A couple behind-the-scenes Web site changes

Alas, it’s winter and the Mustang is in storage. While many of you work on your cars in preparation for the next show season, I work on this web site. In the last week I have performed a couple web site changes you probably would never notice but, I feel, are important enough to bear mentioning. And, to let you know that, I’m still here, behind the scenes, keeping things working, trying to make things better and planning for the future.

Item #1: Installed ThinkUp in order to better manage TWF’s social presence

I  started first using Twitter to connect and then, in 2011, added a Facebook presence for TWF. Honestly, I am still trying how to figure out how best to use them relative to their strengths and weaknesses. When I have something to say it still feels like I have to think too hard about whether it should be a blog post, forum post, tweet or a Facebook entry. I hope that it starts to feel more natural soon.

Regardless of the avenue chosen, I really like to be in charge of my own data. Using Twitter and Facebook for the site has meant giving some of my data over to a 3rd party. It has been useful for building a following but I worry that I might lose it somehow, someday

I have been aware that there are tools to get the data out of these networks. I just never took action about it. I listen regularly to the TWiT series of Podcasts including This Week in Google so I often hear about a project called ThinkUp. It is a tool not only to take ownership of your social data but to get meaningful metrics back out about the effectiveness of your usage of the medium.

It is the kind of solution that most users of Facebook wouldn’t choose, though. You need your own server or at least to know someone who has one to share. It’s less service and more solution.

The TWiT network’s “Triangulation” series recently interviewed Gina Tripani, who is the brains behind ThinkUp. On the show, she conveyed that its architecture might limit ThinkUps adoption but it was, in fact, perfect for me. I have a server on which this site runs and, being a modern PHP/MySQL install, it met almost all of the requirements for ThinkUp!

The install process for ThinkUp verified the server setup and the only thing I needed to add was a package called cURL. The cURL install literally only required two command lines to be executed

apt-get install php5-curl
/etc/init.d/apache2 restart 

before I was up and running. And, I’m no Linux guru. Otherwise, it was as simple as any WordPress install I have done and much simpler than the Drupal install.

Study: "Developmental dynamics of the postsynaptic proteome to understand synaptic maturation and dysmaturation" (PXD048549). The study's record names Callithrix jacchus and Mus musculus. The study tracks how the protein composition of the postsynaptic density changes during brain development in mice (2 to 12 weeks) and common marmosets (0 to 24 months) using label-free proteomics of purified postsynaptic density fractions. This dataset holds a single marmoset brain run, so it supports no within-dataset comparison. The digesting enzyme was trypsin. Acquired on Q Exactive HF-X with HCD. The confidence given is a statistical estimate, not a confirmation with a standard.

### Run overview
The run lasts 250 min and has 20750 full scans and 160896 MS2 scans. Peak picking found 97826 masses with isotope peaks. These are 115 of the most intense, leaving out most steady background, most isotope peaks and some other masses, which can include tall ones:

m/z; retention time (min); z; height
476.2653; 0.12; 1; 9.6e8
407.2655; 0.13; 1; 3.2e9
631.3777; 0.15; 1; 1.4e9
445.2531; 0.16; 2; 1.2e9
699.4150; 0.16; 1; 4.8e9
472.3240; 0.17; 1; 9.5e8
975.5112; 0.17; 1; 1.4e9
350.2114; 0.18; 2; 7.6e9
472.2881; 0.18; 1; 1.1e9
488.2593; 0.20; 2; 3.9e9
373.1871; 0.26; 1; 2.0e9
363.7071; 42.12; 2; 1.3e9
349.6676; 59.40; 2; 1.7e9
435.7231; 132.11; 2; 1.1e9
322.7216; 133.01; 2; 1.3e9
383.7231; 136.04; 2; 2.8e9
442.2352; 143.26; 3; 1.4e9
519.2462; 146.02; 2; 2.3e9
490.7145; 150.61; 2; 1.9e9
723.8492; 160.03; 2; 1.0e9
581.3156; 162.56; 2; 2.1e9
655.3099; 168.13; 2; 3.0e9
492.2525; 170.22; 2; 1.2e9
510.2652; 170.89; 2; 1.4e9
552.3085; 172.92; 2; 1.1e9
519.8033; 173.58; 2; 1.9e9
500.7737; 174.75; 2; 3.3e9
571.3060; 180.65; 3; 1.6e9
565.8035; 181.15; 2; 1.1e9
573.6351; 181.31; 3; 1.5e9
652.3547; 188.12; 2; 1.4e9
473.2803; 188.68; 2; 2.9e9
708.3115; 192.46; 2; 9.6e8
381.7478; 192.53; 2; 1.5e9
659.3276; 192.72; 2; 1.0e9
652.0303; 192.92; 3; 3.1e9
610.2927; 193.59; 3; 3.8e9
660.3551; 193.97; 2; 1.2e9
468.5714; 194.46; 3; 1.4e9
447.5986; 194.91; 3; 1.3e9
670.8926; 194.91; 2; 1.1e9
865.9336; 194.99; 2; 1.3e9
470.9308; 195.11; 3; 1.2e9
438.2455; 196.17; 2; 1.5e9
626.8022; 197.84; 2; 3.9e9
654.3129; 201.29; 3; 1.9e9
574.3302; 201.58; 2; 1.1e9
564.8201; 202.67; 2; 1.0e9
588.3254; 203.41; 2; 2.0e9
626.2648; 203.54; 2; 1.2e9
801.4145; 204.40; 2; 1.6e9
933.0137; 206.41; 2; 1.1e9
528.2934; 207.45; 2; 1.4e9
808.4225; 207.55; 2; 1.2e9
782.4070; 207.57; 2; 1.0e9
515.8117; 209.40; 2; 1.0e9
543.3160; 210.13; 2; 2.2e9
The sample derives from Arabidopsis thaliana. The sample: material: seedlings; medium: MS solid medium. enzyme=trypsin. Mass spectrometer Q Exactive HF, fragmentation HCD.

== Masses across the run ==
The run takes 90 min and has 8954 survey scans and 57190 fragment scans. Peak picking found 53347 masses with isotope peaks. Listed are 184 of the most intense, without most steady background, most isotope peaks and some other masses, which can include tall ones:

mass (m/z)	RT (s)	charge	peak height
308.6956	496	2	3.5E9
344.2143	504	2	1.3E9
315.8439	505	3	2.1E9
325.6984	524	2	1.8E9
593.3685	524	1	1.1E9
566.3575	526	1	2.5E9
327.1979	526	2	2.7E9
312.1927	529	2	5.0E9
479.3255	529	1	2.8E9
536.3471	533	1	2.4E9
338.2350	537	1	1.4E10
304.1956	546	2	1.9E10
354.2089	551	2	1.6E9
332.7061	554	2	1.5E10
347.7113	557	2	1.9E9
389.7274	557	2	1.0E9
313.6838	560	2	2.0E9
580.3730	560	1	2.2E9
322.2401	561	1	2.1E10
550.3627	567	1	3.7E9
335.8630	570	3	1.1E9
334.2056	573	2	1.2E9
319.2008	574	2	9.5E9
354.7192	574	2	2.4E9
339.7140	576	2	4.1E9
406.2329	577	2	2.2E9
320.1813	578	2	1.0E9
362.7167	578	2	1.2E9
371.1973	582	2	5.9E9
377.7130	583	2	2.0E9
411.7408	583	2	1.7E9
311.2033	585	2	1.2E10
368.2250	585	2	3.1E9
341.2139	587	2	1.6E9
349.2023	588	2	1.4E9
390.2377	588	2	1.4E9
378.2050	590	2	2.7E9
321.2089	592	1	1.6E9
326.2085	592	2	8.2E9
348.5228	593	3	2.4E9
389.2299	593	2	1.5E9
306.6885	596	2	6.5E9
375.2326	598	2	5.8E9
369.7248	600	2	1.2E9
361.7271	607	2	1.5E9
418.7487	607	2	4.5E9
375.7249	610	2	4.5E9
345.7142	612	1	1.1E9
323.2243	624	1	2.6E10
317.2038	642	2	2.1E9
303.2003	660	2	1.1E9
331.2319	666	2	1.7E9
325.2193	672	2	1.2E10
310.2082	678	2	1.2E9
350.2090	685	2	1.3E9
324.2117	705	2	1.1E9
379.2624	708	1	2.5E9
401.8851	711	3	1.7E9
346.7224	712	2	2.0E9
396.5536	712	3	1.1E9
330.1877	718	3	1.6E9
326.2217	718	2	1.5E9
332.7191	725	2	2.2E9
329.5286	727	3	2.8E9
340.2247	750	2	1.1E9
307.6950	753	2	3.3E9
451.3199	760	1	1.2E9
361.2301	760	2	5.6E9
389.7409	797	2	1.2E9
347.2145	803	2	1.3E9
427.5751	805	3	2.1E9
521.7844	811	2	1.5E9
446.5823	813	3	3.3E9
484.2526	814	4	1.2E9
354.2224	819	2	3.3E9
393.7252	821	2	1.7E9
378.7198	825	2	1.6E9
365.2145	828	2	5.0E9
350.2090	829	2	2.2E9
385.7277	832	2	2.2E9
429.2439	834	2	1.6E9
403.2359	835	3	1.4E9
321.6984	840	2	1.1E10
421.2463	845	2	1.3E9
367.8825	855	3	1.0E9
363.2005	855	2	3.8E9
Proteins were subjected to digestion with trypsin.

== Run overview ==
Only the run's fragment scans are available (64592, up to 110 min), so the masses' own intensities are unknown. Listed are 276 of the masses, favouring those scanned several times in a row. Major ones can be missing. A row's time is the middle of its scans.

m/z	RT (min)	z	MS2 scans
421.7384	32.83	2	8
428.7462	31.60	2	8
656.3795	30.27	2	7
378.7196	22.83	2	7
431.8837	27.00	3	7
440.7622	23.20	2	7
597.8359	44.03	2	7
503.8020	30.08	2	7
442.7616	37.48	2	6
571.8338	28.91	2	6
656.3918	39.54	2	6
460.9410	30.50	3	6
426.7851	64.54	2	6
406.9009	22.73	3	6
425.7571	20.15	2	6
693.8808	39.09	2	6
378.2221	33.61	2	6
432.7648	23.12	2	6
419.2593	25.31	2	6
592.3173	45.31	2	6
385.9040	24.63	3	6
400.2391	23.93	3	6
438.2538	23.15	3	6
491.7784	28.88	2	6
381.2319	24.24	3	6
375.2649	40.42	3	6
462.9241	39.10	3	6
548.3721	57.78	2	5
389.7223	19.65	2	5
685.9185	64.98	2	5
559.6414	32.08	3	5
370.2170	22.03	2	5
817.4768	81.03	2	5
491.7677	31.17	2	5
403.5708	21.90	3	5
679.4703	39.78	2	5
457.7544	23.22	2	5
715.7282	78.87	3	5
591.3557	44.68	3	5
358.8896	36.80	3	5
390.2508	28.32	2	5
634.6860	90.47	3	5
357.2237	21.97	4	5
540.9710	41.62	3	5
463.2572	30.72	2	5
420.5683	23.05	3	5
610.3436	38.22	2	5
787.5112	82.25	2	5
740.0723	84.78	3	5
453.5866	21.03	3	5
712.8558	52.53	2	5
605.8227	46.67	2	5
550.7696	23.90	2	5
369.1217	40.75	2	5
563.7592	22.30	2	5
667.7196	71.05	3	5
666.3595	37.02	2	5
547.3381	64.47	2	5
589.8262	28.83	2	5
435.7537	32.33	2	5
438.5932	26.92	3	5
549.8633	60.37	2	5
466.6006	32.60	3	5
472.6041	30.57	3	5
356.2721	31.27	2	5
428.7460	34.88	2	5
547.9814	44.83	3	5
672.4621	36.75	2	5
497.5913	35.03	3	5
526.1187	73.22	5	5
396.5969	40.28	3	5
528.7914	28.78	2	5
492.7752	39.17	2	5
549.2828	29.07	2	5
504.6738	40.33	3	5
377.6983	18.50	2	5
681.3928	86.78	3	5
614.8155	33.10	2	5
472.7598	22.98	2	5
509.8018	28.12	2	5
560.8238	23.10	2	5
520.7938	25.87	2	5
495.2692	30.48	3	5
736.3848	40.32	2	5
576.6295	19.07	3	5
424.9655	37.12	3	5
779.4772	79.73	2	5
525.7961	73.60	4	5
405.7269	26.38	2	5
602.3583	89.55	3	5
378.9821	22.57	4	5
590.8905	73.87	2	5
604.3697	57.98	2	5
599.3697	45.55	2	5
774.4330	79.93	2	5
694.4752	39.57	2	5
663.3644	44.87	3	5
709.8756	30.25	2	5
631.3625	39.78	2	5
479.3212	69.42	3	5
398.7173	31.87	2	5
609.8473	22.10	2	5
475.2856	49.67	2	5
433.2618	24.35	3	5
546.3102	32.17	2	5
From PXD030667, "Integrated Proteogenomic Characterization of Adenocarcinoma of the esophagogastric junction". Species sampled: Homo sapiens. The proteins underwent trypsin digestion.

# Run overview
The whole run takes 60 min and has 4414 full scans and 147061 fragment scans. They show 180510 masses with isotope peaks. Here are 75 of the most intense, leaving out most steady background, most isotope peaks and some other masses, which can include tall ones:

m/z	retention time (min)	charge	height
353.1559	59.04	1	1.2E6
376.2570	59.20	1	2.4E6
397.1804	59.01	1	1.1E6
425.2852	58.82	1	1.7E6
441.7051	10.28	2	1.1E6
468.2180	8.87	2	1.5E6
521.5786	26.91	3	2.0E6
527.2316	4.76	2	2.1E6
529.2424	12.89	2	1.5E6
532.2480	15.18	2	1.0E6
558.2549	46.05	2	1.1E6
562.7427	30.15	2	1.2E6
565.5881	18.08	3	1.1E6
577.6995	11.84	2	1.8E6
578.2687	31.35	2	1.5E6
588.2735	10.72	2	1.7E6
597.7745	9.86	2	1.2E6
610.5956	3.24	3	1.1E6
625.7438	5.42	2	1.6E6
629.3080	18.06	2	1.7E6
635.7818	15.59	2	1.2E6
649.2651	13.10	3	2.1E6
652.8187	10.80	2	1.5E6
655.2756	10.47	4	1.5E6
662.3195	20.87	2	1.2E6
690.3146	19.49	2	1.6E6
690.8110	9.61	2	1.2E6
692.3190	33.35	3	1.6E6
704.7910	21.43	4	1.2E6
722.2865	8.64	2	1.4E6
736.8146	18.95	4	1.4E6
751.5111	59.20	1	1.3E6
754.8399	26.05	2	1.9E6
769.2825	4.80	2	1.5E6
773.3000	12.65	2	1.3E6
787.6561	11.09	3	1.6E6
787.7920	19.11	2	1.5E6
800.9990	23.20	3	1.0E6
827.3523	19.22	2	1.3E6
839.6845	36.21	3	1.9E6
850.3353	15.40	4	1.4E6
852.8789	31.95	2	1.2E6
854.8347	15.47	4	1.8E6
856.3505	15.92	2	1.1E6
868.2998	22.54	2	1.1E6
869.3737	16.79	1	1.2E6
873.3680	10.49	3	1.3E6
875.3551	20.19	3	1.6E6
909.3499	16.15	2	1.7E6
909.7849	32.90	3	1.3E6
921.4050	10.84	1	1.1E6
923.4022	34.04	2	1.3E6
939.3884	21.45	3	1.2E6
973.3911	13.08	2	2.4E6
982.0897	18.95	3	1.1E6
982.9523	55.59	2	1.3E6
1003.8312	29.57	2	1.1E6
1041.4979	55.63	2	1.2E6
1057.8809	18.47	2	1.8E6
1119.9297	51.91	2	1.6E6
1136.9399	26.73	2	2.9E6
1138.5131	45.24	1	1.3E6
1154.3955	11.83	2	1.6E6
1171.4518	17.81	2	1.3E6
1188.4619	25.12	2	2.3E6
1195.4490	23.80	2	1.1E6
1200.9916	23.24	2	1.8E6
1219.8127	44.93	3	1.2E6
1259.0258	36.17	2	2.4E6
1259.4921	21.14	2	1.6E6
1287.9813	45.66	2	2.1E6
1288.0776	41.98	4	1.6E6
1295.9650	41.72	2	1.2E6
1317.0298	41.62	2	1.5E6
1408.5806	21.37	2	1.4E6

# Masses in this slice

The only glitch I have with it is that I have two Facebook profiles under the name ‘John Jones’ (I know, I know, multiple profiles is a big no-no) . One is related to my TWF page and the other is my personal one for family. They are indistinguishable in ThinkUp.

And, it not just me that can’t tell them apart, ThinkUp can’t differentiate which one I want when I choose from the list and always directs me to the one related to this site rather than my personal one. I hope that gets straightened out in a future release. It is really a minor annoyance, though.

Bottom line, ThinkUp is now harvesting all of the social data from Twitter and Facebook into a database on my own server. I can feel confident that this data is still my own.

Item #2: Changed domain registrar from GoDaddy to Hover

I only mention this next one because it went so seamlessly. I was petrified that there would be a glitch during this process and my site would be down for some period of time. I had previously migrated foxfeaturecars.com over but that was easy – it is just a pointer to this site that no one really knows about.

For a little background, I had been using GoDaddy since 2003 back when they were just about the most affordable registrar. I had no problems with them really. A lot of what they are criticized for just didn’t impact me.

My main concern was domain privacy where my contact information was public. Sure, they offer privacy controls, but it costs an extra $10/year. With Hover, it’s included. The transfer went very smooth and I bet no one even noticed the brief time the transfer occurred and the site may have been unavailable.